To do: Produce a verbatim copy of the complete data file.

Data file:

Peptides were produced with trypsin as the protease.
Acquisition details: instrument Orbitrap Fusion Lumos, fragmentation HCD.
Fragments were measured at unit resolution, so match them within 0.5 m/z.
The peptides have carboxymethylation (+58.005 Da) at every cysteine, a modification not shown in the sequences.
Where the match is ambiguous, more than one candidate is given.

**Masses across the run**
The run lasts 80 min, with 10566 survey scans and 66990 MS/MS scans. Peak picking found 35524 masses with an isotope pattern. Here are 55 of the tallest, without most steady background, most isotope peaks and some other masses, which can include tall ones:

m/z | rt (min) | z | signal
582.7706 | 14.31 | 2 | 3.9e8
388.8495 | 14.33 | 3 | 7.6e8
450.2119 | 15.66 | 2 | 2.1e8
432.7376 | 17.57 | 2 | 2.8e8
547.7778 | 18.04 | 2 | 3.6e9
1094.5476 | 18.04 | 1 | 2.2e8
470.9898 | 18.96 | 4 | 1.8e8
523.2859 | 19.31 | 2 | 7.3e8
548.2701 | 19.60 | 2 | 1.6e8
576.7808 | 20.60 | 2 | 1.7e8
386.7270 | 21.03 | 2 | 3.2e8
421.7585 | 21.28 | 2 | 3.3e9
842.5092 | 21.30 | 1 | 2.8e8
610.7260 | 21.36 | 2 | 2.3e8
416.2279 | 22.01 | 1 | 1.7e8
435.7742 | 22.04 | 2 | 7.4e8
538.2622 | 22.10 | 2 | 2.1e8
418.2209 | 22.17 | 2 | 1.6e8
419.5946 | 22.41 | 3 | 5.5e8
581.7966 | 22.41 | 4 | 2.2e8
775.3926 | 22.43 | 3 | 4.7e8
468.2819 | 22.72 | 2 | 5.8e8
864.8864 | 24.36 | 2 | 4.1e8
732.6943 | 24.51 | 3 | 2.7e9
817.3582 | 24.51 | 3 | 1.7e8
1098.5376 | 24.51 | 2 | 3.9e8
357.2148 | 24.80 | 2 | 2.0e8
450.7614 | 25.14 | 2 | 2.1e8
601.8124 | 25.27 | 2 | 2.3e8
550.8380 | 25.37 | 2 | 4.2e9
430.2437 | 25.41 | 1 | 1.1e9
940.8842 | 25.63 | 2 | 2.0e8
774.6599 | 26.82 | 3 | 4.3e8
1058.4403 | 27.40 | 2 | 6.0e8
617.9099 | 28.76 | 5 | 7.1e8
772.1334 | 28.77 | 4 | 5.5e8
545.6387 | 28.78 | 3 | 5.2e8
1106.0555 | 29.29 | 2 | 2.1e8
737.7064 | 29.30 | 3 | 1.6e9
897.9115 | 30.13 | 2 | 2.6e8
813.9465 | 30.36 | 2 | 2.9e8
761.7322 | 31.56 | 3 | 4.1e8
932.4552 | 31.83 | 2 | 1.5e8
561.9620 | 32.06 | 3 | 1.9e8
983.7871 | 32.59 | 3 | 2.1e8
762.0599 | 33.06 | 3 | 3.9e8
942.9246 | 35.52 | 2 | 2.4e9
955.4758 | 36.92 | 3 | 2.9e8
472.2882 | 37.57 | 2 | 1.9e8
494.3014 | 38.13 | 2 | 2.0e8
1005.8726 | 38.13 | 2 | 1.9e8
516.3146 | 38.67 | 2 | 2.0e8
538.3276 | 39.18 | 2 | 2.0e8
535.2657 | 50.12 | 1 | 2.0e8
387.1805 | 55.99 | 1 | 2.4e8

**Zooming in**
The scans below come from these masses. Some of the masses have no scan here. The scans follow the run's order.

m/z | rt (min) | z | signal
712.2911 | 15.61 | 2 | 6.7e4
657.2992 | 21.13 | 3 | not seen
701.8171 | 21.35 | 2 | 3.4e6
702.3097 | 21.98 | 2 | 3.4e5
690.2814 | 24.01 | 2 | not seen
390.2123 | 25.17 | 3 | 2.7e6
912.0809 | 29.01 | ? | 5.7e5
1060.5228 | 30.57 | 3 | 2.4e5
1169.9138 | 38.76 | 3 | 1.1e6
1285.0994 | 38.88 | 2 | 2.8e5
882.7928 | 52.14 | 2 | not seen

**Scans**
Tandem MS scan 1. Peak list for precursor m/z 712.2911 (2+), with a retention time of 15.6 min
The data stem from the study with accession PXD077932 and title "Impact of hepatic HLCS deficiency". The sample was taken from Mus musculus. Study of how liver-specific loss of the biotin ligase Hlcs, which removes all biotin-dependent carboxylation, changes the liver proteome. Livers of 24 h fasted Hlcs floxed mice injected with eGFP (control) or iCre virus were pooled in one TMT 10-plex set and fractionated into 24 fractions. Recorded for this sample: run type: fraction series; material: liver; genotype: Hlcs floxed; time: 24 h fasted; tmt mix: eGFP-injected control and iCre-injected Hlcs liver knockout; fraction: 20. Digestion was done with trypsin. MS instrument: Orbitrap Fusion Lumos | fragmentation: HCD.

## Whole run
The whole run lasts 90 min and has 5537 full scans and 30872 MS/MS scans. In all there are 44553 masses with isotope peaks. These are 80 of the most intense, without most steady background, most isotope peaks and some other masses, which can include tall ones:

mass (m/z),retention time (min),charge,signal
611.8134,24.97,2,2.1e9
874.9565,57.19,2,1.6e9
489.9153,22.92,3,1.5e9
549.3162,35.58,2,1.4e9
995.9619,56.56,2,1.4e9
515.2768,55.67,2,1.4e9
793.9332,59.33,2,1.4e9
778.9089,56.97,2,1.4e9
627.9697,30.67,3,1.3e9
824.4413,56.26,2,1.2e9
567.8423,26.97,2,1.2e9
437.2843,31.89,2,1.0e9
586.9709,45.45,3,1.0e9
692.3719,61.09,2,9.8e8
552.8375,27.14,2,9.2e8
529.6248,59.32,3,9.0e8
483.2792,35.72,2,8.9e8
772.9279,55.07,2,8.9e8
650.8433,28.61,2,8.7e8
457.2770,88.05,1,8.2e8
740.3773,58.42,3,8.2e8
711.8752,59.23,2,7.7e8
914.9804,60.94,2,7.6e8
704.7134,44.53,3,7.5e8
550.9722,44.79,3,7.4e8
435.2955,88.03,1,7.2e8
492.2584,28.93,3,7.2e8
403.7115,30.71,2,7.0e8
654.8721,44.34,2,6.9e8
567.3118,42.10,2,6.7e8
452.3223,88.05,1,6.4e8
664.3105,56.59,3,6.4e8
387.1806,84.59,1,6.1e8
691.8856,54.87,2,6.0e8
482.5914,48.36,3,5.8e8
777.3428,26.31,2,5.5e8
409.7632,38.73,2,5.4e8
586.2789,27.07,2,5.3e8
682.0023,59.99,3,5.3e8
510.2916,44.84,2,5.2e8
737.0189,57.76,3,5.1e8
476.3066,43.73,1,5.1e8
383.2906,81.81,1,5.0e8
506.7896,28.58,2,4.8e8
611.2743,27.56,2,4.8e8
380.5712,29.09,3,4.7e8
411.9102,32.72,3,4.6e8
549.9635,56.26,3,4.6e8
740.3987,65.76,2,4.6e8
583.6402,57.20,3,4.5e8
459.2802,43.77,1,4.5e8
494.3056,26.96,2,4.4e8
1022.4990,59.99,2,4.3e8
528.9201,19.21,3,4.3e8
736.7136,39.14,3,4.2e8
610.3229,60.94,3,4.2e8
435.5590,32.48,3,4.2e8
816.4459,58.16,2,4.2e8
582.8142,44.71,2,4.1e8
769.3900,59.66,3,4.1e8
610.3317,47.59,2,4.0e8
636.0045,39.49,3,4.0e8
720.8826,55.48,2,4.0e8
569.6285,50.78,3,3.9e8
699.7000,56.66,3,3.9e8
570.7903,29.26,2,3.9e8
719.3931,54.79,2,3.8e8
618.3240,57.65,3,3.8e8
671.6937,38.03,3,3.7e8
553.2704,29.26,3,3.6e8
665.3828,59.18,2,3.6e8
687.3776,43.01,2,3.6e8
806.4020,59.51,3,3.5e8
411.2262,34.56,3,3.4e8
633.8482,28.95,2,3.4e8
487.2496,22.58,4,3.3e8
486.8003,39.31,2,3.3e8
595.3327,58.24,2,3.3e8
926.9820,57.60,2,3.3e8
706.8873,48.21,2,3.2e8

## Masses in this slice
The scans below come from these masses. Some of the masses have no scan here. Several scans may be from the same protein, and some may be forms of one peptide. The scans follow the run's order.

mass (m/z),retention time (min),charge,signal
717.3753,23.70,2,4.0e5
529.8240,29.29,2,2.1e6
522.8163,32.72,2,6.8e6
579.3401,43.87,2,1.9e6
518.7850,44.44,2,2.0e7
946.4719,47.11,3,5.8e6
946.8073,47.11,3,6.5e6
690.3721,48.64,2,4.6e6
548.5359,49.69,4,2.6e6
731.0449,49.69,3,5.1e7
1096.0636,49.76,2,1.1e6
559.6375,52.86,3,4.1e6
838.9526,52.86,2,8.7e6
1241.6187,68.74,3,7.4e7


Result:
Peptides were produced with trypsin as the protease.
Acquisition details: instrument Orbitrap Fusion Lumos, fragmentation HCD.
Fragments were measured at unit resolution, so match them within 0.5 m/z.
The peptides have carboxymethylation (+58.005 Da) at every cysteine, a modification not shown in the sequences.
Where the match is ambiguous, more than one candidate is given.

**Masses across the run**
The run lasts 80 min, with 10566 survey scans and 66990 MS/MS scans. Peak picking found 35524 masses with an isotope pattern. Here are 55 of the tallest, without most steady background, most isotope peaks and some other masses, which can include tall ones:

m/z | rt (min) | z | signal
582.7706 | 14.31 | 2 | 3.9e8
388.8495 | 14.33 | 3 | 7.6e8
450.2119 | 15.66 | 2 | 2.1e8
432.7376 | 17.57 | 2 | 2.8e8
547.7778 | 18.04 | 2 | 3.6e9
1094.5476 | 18.04 | 1 | 2.2e8
470.9898 | 18.96 | 4 | 1.8e8
523.2859 | 19.31 | 2 | 7.3e8
548.2701 | 19.60 | 2 | 1.6e8
576.7808 | 20.60 | 2 | 1.7e8
386.7270 | 21.03 | 2 | 3.2e8
421.7585 | 21.28 | 2 | 3.3e9
842.5092 | 21.30 | 1 | 2.8e8
610.7260 | 21.36 | 2 | 2.3e8
416.2279 | 22.01 | 1 | 1.7e8
435.7742 | 22.04 | 2 | 7.4e8
538.2622 | 22.10 | 2 | 2.1e8
418.2209 | 22.17 | 2 | 1.6e8
419.5946 | 22.41 | 3 | 5.5e8
581.7966 | 22.41 | 4 | 2.2e8
775.3926 | 22.43 | 3 | 4.7e8
468.2819 | 22.72 | 2 | 5.8e8
864.8864 | 24.36 | 2 | 4.1e8
732.6943 | 24.51 | 3 | 2.7e9
817.3582 | 24.51 | 3 | 1.7e8
1098.5376 | 24.51 | 2 | 3.9e8
357.2148 | 24.80 | 2 | 2.0e8
450.7614 | 25.14 | 2 | 2.1e8
601.8124 | 25.27 | 2 | 2.3e8
550.8380 | 25.37 | 2 | 4.2e9
430.2437 | 25.41 | 1 | 1.1e9
940.8842 | 25.63 | 2 | 2.0e8
774.6599 | 26.82 | 3 | 4.3e8
1058.4403 | 27.40 | 2 | 6.0e8
617.9099 | 28.76 | 5 | 7.1e8
772.1334 | 28.77 | 4 | 5.5e8
545.6387 | 28.78 | 3 | 5.2e8
1106.0555 | 29.29 | 2 | 2.1e8
737.7064 | 29.30 | 3 | 1.6e9
897.9115 | 30.13 | 2 | 2.6e8
813.9465 | 30.36 | 2 | 2.9e8
761.7322 | 31.56 | 3 | 4.1e8
932.4552 | 31.83 | 2 | 1.5e8
561.9620 | 32.06 | 3 | 1.9e8
983.7871 | 32.59 | 3 | 2.1e8
762.0599 | 33.06 | 3 | 3.9e8
942.9246 | 35.52 | 2 | 2.4e9
955.4758 | 36.92 | 3 | 2.9e8
472.2882 | 37.57 | 2 | 1.9e8
494.3014 | 38.13 | 2 | 2.0e8
1005.8726 | 38.13 | 2 | 1.9e8
516.3146 | 38.67 | 2 | 2.0e8
538.3276 | 39.18 | 2 | 2.0e8
535.2657 | 50.12 | 1 | 2.0e8
387.1805 | 55.99 | 1 | 2.4e8

**Zooming in**
The scans below come from these masses. Some of the masses have no scan here. The scans follow the run's order.

m/z | rt (min) | z | signal
712.2911 | 15.61 | 2 | 6.7e4
657.2992 | 21.13 | 3 | not seen
701.8171 | 21.35 | 2 | 3.4e6
702.3097 | 21.98 | 2 | 3.4e5
690.2814 | 24.01 | 2 | not seen
390.2123 | 25.17 | 3 | 2.7e6
912.0809 | 29.01 | ? | 5.7e5
1060.5228 | 30.57 | 3 | 2.4e5
1169.9138 | 38.76 | 3 | 1.1e6
1285.0994 | 38.88 | 2 | 2.8e5
882.7928 | 52.14 | 2 | not seen

**Scans**
Tandem MS scan 1. Peak list for precursor m/z 712.2911 (2+), with a retention time of 15.6 min
The data stem from the study with accession PXD077932 and title "Impact of hepatic HLCS deficiency". The sample was taken from Mus musculus. Study of how liver-specific loss of the biotin ligase Hlcs, which removes all biotin-dependent carboxylation, changes the liver proteome. Livers of 24 h fasted Hlcs floxed mice injected with eGFP (control) or iCre virus were pooled in one TMT 10-plex set and fractionated into 24 fractions. Recorded for this sample: run type: fraction series; material: liver; genotype: Hlcs floxed; time: 24 h fasted; tmt mix: eGFP-injected control and iCre-injected Hlcs liver knockout; fraction: 20. Digestion was done with trypsin. MS instrument: Orbitrap Fusion Lumos | fragmentation: HCD.

## Whole run
The whole run lasts 90 min and has 5537 full scans and 30872 MS/MS scans. In all there are 44553 masses with isotope peaks. These are 80 of the most intense, without most steady background, most isotope peaks and some other masses, which can include tall ones:

mass (m/z),retention time (min),charge,signal
611.8134,24.97,2,2.1e9
874.9565,57.19,2,1.6e9
489.9153,22.92,3,1.5e9
549.3162,35.58,2,1.4e9
995.9619,56.56,2,1.4e9
515.2768,55.67,2,1.4e9
793.9332,59.33,2,1.4e9
778.9089,56.97,2,1.4e9
627.9697,30.67,3,1.3e9
824.4413,56.26,2,1.2e9
567.8423,26.97,2,1.2e9
437.2843,31.89,2,1.0e9
586.9709,45.45,3,1.0e9
692.3719,61.09,2,9.8e8
552.8375,27.14,2,9.2e8
529.6248,59.32,3,9.0e8
483.2792,35.72,2,8.9e8
772.9279,55.07,2,8.9e8
650.8433,28.61,2,8.7e8
457.2770,88.05,1,8.2e8
740.3773,58.42,3,8.2e8
711.8752,59.23,2,7.7e8
914.9804,60.94,2,7.6e8
704.7134,44.53,3,7.5e8
550.9722,44.79,3,7.4e8
435.2955,88.03,1,7.2e8
492.2584,28.93,3,7.2e8
403.7115,30.71,2,7.0e8
654.8721,44.34,2,6.9e8
567.3118,42.10,2,6.7e8
452.3223,88.05,1,6.4e8
664.3105,56.59,3,6.4e8
387.1806,84.59,1,6.1e8
691.8856,54.87,2,6.0e8
482.5914,48.36,3,5.8e8
777.3428,26.31,2,5.5e8
409.7632,38.73,2,5.4e8
586.2789,27.07,2,5.3e8
682.0023,59.99,3,5.3e8
510.2916,44.84,2,5.2e8
737.0189,57.76,3,5.1e8
476.3066,43.73,1,5.1e8
383.2906,81.81,1,5.0e8
506.7896,28.58,2,4.8e8
611.2743,27.56,2,4.8e8
380.5712,29.09,3,4.7e8
411.9102,32.72,3,4.6e8
549.9635,56.26,3,4.6e8
740.3987,65.76,2,4.6e8
583.6402,57.20,3,4.5e8
459.2802,43.77,1,4.5e8
494.3056,26.96,2,4.4e8
1022.4990,59.99,2,4.3e8
528.9201,19.21,3,4.3e8
736.7136,39.14,3,4.2e8
610.3229,60.94,3,4.2e8
435.5590,32.48,3,4.2e8
816.4459,58.16,2,4.2e8
582.8142,44.71,2,4.1e8
769.3900,59.66,3,4.1e8
610.3317,47.59,2,4.0e8
636.0045,39.49,3,4.0e8
720.8826,55.48,2,4.0e8
569.6285,50.78,3,3.9e8
699.7000,56.66,3,3.9e8
570.7903,29.26,2,3.9e8
719.3931,54.79,2,3.8e8
618.3240,57.65,3,3.8e8
671.6937,38.03,3,3.7e8
553.2704,29.26,3,3.6e8
665.3828,59.18,2,3.6e8
687.3776,43.01,2,3.6e8
806.4020,59.51,3,3.5e8
411.2262,34.56,3,3.4e8
633.8482,28.95,2,3.4e8
487.2496,22.58,4,3.3e8
486.8003,39.31,2,3.3e8
595.3327,58.24,2,3.3e8
926.9820,57.60,2,3.3e8
706.8873,48.21,2,3.2e8

## Masses in this slice
The scans below come from these masses. Some of the masses have no scan here. Several scans may be from the same protein, and some may be forms of one peptide. The scans follow the run's order.

mass (m/z),retention time (min),charge,signal
717.3753,23.70,2,4.0e5
529.8240,29.29,2,2.1e6
522.8163,32.72,2,6.8e6
579.3401,43.87,2,1.9e6
518.7850,44.44,2,2.0e7
946.4719,47.11,3,5.8e6
946.8073,47.11,3,6.5e6
690.3721,48.64,2,4.6e6
548.5359,49.69,4,2.6e6
731.0449,49.69,3,5.1e7
1096.0636,49.76,2,1.1e6
559.6375,52.86,3,4.1e6
838.9526,52.86,2,8.7e6
1241.6187,68.74,3,7.4e7